August 1, 2014
A recent high-profile trucking accident involved actor and comedian Tracy Morgan. His limo bus carrying his entourage on the New Jersey Turnpike was struck and overturned in a chain-reaction crash apparently started by a Wal-Mart truck, leaving the 45-year-old actor in critical condition. One limo passenger was killed and two more were airlifted to the hospital.
The truck driver from Georgia was charged with the death of Morgan’s friend, and surprisingly, Wal-Mart’s CEO quickly issued a statement saying that it would take full responsibility if, in fact, its driver caused the tragedy. The National Transportation Safety Board was on the scene investigating the incident.
Trucking accidents are on the rise, according to the latest statistics collected by the Federal Motor Carrier Safety Administration. The number of truck crashes in 2011 (the latest statistics available) involving at least one fatality was 3,341, killing 3,757 people. That is an 11.9 percent increase over the 2009 record low. Nearly three times as many people die due to truck accidents compared to those who die in aviation, boating and railroad accidents combined, according to the FMCSA.
When litigating trucking accident cases, obtaining the FMCSA safety regulations that deal with evidence retention guidelines is a priority. Become familiar with its website, fmcsa.dot.gov, which offers a “company snapshot” of various trucking companies — the number of trucks and drivers, the number of miles they drive annually, the types of goods they haul as well as the number of crashes — and even the number of trucks that are out of service because of the national regulation violations.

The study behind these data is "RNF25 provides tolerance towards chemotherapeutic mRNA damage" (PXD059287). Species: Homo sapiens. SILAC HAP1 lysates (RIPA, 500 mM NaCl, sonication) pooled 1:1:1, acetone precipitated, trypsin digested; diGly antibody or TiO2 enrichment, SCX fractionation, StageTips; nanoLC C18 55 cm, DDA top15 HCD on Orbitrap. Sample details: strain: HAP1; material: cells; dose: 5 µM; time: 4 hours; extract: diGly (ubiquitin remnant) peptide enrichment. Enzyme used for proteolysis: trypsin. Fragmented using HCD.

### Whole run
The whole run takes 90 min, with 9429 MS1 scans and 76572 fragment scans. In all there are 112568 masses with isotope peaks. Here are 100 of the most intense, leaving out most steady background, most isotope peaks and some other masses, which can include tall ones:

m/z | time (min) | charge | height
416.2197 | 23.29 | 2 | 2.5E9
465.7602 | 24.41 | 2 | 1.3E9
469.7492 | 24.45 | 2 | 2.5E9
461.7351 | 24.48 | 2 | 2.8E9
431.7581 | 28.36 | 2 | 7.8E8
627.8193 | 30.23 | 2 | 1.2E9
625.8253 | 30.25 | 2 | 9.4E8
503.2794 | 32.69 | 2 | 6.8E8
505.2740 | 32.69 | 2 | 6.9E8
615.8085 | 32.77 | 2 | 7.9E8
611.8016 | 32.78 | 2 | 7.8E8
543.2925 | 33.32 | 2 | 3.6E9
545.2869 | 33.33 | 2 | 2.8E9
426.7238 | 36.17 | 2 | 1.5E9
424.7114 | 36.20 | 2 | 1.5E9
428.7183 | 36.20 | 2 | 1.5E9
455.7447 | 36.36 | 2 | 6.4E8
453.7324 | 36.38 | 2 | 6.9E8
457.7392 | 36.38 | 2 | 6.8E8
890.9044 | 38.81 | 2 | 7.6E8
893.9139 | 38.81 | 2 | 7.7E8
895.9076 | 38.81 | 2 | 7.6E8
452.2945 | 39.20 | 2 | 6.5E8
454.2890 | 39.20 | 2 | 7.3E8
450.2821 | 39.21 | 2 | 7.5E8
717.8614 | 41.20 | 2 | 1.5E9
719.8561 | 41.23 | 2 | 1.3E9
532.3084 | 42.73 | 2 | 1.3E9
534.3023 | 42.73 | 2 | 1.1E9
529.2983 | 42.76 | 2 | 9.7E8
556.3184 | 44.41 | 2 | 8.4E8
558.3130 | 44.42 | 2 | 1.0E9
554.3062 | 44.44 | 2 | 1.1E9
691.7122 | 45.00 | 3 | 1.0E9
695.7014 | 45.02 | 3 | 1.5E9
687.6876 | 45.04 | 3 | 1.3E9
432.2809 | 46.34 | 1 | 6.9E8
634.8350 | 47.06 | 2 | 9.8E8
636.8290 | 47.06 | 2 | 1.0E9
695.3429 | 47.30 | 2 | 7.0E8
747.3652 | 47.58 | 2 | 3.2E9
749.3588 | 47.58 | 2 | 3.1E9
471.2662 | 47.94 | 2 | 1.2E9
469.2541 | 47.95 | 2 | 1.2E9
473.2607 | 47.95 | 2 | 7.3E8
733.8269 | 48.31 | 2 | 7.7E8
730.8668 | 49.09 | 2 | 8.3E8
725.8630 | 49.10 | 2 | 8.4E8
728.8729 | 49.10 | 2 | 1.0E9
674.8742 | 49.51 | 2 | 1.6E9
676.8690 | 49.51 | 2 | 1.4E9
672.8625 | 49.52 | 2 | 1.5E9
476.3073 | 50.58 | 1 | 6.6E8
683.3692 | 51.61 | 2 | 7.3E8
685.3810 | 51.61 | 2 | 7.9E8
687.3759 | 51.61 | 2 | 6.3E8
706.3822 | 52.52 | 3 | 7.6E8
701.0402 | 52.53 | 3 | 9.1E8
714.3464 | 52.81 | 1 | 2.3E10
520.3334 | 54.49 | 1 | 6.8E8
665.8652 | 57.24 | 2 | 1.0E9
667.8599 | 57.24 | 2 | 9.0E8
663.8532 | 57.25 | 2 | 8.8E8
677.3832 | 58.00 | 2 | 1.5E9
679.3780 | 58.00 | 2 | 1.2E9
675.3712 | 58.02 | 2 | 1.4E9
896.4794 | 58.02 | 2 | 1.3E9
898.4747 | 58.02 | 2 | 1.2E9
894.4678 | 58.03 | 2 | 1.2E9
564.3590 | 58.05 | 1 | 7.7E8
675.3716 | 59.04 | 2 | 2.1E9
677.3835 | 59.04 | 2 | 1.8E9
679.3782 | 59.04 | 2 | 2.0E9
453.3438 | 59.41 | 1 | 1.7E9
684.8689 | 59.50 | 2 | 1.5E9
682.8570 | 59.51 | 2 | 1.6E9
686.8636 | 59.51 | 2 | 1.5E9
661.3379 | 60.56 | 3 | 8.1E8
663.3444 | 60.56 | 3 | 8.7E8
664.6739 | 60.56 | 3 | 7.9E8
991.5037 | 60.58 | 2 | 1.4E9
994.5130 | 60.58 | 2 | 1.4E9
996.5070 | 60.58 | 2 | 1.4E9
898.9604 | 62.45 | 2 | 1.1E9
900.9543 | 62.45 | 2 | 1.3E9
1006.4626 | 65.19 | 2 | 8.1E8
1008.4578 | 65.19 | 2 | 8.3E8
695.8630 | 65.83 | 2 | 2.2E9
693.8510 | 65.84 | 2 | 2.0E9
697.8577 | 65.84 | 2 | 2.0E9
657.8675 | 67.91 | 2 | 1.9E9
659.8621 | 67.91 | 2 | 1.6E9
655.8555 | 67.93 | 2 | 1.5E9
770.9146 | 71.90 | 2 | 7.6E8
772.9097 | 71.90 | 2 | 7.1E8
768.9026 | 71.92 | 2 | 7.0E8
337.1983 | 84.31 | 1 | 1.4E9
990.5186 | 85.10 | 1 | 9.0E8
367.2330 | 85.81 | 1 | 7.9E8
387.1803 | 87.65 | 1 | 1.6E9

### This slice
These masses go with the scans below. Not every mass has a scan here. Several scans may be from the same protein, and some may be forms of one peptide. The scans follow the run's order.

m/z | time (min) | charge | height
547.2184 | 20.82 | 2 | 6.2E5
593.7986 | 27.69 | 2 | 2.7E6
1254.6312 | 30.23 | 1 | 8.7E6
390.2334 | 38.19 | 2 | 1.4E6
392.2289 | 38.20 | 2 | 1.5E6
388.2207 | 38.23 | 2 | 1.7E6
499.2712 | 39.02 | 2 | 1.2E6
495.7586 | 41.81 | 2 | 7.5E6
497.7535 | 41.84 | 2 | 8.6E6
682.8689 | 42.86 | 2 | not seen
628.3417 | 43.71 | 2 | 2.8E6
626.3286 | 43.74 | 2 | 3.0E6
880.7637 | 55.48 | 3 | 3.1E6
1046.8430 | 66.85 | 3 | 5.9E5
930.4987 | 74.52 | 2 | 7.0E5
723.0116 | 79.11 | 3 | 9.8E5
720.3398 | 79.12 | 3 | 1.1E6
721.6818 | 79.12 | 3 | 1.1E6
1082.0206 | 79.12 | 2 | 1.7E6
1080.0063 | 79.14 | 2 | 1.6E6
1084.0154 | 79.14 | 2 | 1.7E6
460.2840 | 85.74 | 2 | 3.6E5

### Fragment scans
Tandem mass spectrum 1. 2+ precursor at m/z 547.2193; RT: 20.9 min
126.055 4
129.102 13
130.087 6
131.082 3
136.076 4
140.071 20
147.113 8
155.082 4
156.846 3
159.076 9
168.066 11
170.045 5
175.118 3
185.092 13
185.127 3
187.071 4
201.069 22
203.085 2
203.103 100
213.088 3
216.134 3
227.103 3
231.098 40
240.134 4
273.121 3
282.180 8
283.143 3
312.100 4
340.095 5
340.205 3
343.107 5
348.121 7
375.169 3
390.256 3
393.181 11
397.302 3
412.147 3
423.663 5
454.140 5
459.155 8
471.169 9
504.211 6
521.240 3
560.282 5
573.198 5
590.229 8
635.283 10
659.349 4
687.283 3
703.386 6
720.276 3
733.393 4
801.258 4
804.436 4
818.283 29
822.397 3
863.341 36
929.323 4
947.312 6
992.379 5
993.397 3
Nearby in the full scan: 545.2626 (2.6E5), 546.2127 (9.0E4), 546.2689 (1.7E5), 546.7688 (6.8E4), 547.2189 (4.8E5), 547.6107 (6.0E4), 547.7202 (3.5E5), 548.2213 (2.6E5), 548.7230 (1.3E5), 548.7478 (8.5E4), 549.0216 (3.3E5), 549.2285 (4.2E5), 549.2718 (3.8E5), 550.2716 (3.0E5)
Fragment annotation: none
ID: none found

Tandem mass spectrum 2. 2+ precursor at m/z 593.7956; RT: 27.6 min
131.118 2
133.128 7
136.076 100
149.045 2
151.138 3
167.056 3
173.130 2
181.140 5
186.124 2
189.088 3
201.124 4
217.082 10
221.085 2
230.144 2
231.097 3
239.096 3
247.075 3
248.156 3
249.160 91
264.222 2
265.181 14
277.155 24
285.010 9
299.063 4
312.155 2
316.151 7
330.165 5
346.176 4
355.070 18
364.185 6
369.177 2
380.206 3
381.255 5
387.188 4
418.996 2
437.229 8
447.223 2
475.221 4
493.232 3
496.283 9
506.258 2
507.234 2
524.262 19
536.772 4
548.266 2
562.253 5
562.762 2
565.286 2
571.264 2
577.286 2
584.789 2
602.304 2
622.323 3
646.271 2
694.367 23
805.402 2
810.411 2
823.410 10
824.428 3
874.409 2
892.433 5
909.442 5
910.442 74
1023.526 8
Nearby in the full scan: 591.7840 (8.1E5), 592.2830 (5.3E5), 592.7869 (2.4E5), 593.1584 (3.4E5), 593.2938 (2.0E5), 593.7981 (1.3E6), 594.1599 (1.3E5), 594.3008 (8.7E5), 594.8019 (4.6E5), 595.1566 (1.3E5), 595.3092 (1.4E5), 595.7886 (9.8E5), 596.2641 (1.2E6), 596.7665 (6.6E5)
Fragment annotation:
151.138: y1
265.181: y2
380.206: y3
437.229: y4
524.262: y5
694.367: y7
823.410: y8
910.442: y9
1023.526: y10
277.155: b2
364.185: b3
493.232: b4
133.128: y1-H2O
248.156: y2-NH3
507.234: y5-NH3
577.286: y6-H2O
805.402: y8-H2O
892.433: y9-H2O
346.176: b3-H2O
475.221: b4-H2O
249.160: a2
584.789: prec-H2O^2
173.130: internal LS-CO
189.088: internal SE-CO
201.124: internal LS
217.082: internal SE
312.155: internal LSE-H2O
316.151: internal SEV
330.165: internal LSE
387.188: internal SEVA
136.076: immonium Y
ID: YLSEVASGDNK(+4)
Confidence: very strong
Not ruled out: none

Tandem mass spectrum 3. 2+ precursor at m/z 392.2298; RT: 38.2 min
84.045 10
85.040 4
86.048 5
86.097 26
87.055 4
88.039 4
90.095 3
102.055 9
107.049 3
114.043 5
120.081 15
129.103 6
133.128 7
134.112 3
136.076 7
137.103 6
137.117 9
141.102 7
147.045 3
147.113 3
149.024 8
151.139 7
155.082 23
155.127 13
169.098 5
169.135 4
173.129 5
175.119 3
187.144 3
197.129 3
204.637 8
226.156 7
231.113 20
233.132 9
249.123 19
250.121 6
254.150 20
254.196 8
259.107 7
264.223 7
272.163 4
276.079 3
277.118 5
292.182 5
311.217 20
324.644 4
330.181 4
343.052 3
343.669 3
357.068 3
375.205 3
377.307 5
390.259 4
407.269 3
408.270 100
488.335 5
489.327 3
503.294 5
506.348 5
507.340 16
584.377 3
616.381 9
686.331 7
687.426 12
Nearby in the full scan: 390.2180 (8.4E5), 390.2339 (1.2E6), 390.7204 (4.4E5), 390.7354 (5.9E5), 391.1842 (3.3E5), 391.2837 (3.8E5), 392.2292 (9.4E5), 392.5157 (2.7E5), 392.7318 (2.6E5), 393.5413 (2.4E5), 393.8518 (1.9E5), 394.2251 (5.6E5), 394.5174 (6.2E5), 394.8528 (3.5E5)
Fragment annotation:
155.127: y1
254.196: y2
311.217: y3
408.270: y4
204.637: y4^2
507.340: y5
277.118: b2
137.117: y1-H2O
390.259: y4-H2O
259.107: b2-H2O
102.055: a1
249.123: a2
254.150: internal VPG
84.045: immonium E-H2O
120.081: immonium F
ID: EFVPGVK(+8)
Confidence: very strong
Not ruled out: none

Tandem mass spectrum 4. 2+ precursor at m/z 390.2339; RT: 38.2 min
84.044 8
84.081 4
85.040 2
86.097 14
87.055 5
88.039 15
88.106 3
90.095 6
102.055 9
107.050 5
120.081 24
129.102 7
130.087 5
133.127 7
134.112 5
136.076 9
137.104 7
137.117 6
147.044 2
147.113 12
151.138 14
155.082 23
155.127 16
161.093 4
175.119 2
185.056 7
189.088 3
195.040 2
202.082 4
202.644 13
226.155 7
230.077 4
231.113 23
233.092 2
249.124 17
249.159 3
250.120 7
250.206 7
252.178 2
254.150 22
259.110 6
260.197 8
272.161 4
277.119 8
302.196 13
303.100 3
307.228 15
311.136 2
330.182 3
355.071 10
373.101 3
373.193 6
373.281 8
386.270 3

The last compliance review date and the rating the trucking company received is also available on the website and should be captured as a PDF file. It also might be wise to send out a Freedom of Information Act request to the FMCSA for all information that is available that could include details of compliance reviews and the company’s insurance carrier as well as whether there was a revocation of insurance for a particular trucking company.
Because trucking companies are interested in keeping their vehicles on the road, it is imperative to move quickly when trying to obtain documents and other evidence involving a trucking accident. One should notify the trucking company immediately after being retained. Defense accident reconstruction experts and the defendant’s insurance adjusters often are on the scene of the collision and may even be attempting to influence the police in their investigation. It is unlikely that plaintiff counsel will be present.
Evidence preservation letters are necessary in order to avoid spoliation of important evidence. Just what does that mean? Spoliation letters should be sent by certified mail to the truck driver, the trucking company and the insurer, alerting all potential defendants not only that an accident occurred, but also that there is reason to believe that a claim is contemplated or pending. When requesting the preservation of all evidence, it is critical to specifically explain the type of evidence needed, including “black box” data, also known as electronic control module. And request that routine document and evidence destruction procedures be halted regarding the specific incident.